The Enjin ecosystem has been seeing a lot of action recently, all of which culminated in the announcement that a public alpha version of highly anticipated MMORPG Space Misfits is out.
For the unaware Enjin is a blockchain-powered Platform as a Service solution, which utilises many of the benefits blockchains provide in order to offer unique capabilities to game developers. Apart from technical innovation, Enjin has a distinctive offering that VC-funded companies cannot match – an excited community of thousands of ICO investors. A rather unappreciated benefit of this modern way of crowdfunding, it has been heavily utilised by the developers of Space Misfits, who claimed in a blog post:
Being in marketing for over 15 years I couldn’t believe the instantly overwhelming positive reactions we were getting and how willing everyone was to support us!
We quickly learned how loyal the Enjin community was and we decided to pledge our loyalty in return. It was clear at that point that Enjin was not only a community — it was a movement.
The massive community support from a large Telegram group helped the team complete a successful Kickstarter campaign and brought a massive number of alpha version enthusiasts to test the game. The initial push of having thousands of community members eager to play the game and advertise the end product could often be the difference between a failed startup and a massive success.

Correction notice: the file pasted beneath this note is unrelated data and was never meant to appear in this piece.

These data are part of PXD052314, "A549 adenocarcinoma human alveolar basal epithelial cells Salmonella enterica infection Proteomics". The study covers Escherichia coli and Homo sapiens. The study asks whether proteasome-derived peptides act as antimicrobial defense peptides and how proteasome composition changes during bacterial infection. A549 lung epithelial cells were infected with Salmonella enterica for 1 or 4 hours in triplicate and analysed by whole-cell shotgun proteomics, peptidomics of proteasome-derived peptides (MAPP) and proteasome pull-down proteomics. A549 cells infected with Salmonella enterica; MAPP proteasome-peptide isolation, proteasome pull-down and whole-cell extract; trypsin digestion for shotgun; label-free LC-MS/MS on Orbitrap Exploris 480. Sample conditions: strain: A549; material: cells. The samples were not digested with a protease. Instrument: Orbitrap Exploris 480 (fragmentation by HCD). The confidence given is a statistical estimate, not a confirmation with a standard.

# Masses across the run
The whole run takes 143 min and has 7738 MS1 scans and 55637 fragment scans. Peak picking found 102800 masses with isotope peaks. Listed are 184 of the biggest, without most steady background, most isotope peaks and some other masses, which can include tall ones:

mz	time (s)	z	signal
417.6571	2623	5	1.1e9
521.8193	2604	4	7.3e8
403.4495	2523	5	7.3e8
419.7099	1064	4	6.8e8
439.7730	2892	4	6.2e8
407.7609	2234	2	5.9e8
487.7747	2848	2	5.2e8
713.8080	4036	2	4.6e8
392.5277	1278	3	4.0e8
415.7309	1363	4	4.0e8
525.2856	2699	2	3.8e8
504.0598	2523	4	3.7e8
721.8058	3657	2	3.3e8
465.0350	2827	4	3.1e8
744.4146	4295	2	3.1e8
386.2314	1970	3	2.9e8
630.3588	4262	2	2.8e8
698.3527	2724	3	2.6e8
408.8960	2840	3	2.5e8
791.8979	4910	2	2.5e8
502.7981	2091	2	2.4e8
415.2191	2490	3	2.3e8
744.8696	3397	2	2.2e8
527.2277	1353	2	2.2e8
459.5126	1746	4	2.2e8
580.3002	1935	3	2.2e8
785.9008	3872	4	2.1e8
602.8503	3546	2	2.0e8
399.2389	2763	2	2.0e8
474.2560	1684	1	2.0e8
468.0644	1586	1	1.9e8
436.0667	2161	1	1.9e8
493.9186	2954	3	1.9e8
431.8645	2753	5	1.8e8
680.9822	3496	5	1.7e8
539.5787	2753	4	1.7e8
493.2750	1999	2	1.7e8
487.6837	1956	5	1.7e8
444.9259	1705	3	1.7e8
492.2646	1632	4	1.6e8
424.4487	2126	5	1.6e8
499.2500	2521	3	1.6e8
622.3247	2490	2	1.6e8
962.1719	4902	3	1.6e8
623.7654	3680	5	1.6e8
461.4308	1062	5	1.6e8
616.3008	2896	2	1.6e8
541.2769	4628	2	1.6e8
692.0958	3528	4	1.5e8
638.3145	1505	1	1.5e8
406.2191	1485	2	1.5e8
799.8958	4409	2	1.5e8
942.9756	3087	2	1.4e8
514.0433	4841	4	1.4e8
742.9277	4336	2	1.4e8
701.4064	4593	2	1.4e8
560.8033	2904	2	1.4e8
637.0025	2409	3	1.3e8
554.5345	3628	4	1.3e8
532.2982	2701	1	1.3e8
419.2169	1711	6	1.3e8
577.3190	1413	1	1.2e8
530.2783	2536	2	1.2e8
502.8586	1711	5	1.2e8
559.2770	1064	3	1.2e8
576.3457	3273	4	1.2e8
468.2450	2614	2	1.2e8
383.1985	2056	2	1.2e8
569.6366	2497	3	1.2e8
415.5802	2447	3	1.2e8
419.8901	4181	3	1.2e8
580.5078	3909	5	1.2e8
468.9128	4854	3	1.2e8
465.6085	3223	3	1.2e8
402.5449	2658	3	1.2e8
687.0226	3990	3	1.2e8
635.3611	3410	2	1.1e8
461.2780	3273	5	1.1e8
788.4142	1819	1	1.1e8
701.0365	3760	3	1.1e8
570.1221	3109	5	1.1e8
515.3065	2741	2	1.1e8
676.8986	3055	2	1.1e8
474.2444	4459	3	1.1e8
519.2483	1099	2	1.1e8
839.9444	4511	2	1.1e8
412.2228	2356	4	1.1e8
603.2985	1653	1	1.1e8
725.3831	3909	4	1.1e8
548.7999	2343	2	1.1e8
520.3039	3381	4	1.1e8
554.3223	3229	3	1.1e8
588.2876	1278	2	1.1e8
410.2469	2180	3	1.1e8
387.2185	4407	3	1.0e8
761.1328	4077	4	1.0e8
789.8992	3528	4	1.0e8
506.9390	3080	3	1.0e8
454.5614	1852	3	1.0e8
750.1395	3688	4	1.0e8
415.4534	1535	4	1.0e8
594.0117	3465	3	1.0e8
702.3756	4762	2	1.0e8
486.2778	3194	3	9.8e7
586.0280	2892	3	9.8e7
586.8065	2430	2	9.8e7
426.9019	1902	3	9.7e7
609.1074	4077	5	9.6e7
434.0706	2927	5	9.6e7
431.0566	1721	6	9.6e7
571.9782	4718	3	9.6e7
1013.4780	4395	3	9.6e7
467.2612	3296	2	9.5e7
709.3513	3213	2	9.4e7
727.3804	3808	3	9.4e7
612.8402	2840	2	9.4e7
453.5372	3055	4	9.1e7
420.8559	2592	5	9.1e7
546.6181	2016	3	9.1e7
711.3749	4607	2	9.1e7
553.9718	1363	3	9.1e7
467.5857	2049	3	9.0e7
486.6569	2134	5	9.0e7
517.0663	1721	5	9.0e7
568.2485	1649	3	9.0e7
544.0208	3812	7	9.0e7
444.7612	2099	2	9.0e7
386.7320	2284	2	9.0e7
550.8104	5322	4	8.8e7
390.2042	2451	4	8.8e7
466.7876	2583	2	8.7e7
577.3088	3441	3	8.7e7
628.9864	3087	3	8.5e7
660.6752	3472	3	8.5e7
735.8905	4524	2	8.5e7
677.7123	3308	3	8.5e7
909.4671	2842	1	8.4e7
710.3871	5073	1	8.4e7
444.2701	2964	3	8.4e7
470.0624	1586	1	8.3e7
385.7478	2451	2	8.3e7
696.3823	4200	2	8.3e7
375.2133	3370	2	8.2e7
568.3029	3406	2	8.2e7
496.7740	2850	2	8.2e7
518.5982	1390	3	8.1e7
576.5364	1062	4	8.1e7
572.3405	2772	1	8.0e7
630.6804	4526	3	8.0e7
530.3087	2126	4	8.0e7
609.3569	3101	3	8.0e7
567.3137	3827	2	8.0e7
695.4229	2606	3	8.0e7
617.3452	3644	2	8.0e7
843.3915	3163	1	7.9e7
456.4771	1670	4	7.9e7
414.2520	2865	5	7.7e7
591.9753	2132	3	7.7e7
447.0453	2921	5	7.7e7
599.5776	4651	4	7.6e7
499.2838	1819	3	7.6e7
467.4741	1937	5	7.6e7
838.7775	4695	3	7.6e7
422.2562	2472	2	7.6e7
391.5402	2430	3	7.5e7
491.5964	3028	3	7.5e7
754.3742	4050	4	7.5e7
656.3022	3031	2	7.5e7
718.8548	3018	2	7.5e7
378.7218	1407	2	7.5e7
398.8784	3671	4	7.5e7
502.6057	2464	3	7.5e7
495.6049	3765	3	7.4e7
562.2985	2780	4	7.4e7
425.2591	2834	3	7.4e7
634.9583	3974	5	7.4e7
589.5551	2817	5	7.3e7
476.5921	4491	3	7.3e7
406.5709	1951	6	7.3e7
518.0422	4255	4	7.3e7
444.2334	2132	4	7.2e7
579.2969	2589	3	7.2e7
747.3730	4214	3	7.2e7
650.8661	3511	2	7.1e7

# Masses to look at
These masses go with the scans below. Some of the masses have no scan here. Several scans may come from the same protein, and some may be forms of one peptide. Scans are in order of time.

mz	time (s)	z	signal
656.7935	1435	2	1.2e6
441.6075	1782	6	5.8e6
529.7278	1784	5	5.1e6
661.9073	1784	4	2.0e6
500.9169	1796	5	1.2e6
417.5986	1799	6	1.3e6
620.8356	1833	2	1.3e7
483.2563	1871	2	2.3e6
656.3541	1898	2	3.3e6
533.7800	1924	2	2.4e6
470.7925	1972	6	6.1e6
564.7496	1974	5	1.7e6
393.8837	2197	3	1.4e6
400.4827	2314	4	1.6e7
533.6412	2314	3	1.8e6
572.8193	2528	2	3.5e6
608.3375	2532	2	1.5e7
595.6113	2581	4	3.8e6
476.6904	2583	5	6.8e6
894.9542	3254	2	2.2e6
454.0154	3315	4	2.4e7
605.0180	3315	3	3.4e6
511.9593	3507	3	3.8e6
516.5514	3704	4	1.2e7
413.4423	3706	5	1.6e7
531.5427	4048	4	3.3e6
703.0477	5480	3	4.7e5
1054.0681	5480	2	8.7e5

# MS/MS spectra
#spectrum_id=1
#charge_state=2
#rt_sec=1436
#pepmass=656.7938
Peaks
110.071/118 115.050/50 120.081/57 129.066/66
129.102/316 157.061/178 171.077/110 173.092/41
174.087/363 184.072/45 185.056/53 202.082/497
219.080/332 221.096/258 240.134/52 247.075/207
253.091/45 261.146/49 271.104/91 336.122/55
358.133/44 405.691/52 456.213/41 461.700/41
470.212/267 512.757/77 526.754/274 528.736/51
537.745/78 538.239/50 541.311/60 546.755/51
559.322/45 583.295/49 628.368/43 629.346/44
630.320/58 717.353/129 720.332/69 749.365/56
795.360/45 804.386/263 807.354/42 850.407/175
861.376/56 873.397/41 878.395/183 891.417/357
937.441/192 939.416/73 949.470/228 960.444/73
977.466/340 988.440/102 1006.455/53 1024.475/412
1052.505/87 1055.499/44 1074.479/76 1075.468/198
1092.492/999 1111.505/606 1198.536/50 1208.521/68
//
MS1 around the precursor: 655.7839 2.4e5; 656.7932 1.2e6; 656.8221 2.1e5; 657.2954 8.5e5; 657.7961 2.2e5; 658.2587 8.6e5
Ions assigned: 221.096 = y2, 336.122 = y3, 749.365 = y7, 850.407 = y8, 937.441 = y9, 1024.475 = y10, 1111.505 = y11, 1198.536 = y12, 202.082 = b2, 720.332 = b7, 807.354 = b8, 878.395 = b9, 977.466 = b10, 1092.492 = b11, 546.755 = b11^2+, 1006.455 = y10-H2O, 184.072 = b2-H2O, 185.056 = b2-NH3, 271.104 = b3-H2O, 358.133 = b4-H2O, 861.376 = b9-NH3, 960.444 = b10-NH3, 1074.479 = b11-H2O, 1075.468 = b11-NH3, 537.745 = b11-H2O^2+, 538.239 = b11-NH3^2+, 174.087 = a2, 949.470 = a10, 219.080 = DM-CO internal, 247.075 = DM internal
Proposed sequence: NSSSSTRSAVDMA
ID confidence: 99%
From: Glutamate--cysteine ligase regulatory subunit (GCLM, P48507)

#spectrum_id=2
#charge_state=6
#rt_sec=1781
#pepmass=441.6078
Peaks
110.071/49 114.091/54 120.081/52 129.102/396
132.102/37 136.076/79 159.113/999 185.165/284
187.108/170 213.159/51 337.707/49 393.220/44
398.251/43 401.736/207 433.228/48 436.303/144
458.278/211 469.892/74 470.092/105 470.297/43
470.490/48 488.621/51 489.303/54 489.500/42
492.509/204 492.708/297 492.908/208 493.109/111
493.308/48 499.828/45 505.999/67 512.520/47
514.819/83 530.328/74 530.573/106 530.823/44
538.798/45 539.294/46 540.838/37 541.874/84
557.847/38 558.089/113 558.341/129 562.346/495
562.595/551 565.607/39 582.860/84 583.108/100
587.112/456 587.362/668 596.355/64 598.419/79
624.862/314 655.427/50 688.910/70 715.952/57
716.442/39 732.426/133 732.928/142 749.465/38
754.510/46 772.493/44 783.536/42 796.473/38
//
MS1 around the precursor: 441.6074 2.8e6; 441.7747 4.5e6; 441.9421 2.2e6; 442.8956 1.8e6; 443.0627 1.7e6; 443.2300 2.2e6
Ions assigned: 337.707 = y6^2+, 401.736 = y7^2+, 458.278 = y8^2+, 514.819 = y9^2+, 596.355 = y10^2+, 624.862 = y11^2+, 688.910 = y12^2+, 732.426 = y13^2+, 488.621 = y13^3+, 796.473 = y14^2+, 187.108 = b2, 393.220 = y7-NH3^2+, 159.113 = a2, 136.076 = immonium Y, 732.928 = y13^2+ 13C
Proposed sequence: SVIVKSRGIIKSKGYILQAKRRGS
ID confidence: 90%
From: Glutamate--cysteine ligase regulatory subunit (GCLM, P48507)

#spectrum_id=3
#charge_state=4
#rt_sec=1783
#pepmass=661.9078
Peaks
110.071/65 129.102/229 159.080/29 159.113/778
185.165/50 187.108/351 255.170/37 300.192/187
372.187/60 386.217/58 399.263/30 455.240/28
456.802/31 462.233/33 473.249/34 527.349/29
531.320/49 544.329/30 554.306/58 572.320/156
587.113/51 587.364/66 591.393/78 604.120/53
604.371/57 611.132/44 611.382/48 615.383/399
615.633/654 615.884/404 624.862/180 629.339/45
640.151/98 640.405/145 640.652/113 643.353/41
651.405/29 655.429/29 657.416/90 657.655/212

As for Space Misfits, it is a project that evolved during the development process, turning from a MobA game to a MMORPG in the span of a few months. In its current alpha version form, it only has single player support. The MMO capabilities are expected to be made available as the final version nears completion.
The game makes heavy use of Enjin’s blockchain capabilities, and developers have showered the ease of use provided by the Enjin platform:
Thanks to Enjin’s robust suite of development tools, we successfully completed that blockchain integration within 14 hours.
The most important benefit from using a blockchain is the drastically lowered risk of fraud. The Space Misfits team point out that one out of every 7.5 digital assets in regular games is being lost to cyber criminals. The valuation of those items exceeds a billion dollars per year.
The blockchain also allows for interoperability with other games, meaning that valuable assets found in one game can be reused in another one. Last but not least, the items “owned” by gamers are not simply numbers saved on a company server somewhere. Ownership can be proven with the possession of a private key, meaning that for the first time in gaming history, true ownership of in-game assets can be accomplished. Space Misfits is making use of each and every one of those blockchain-specific advantages.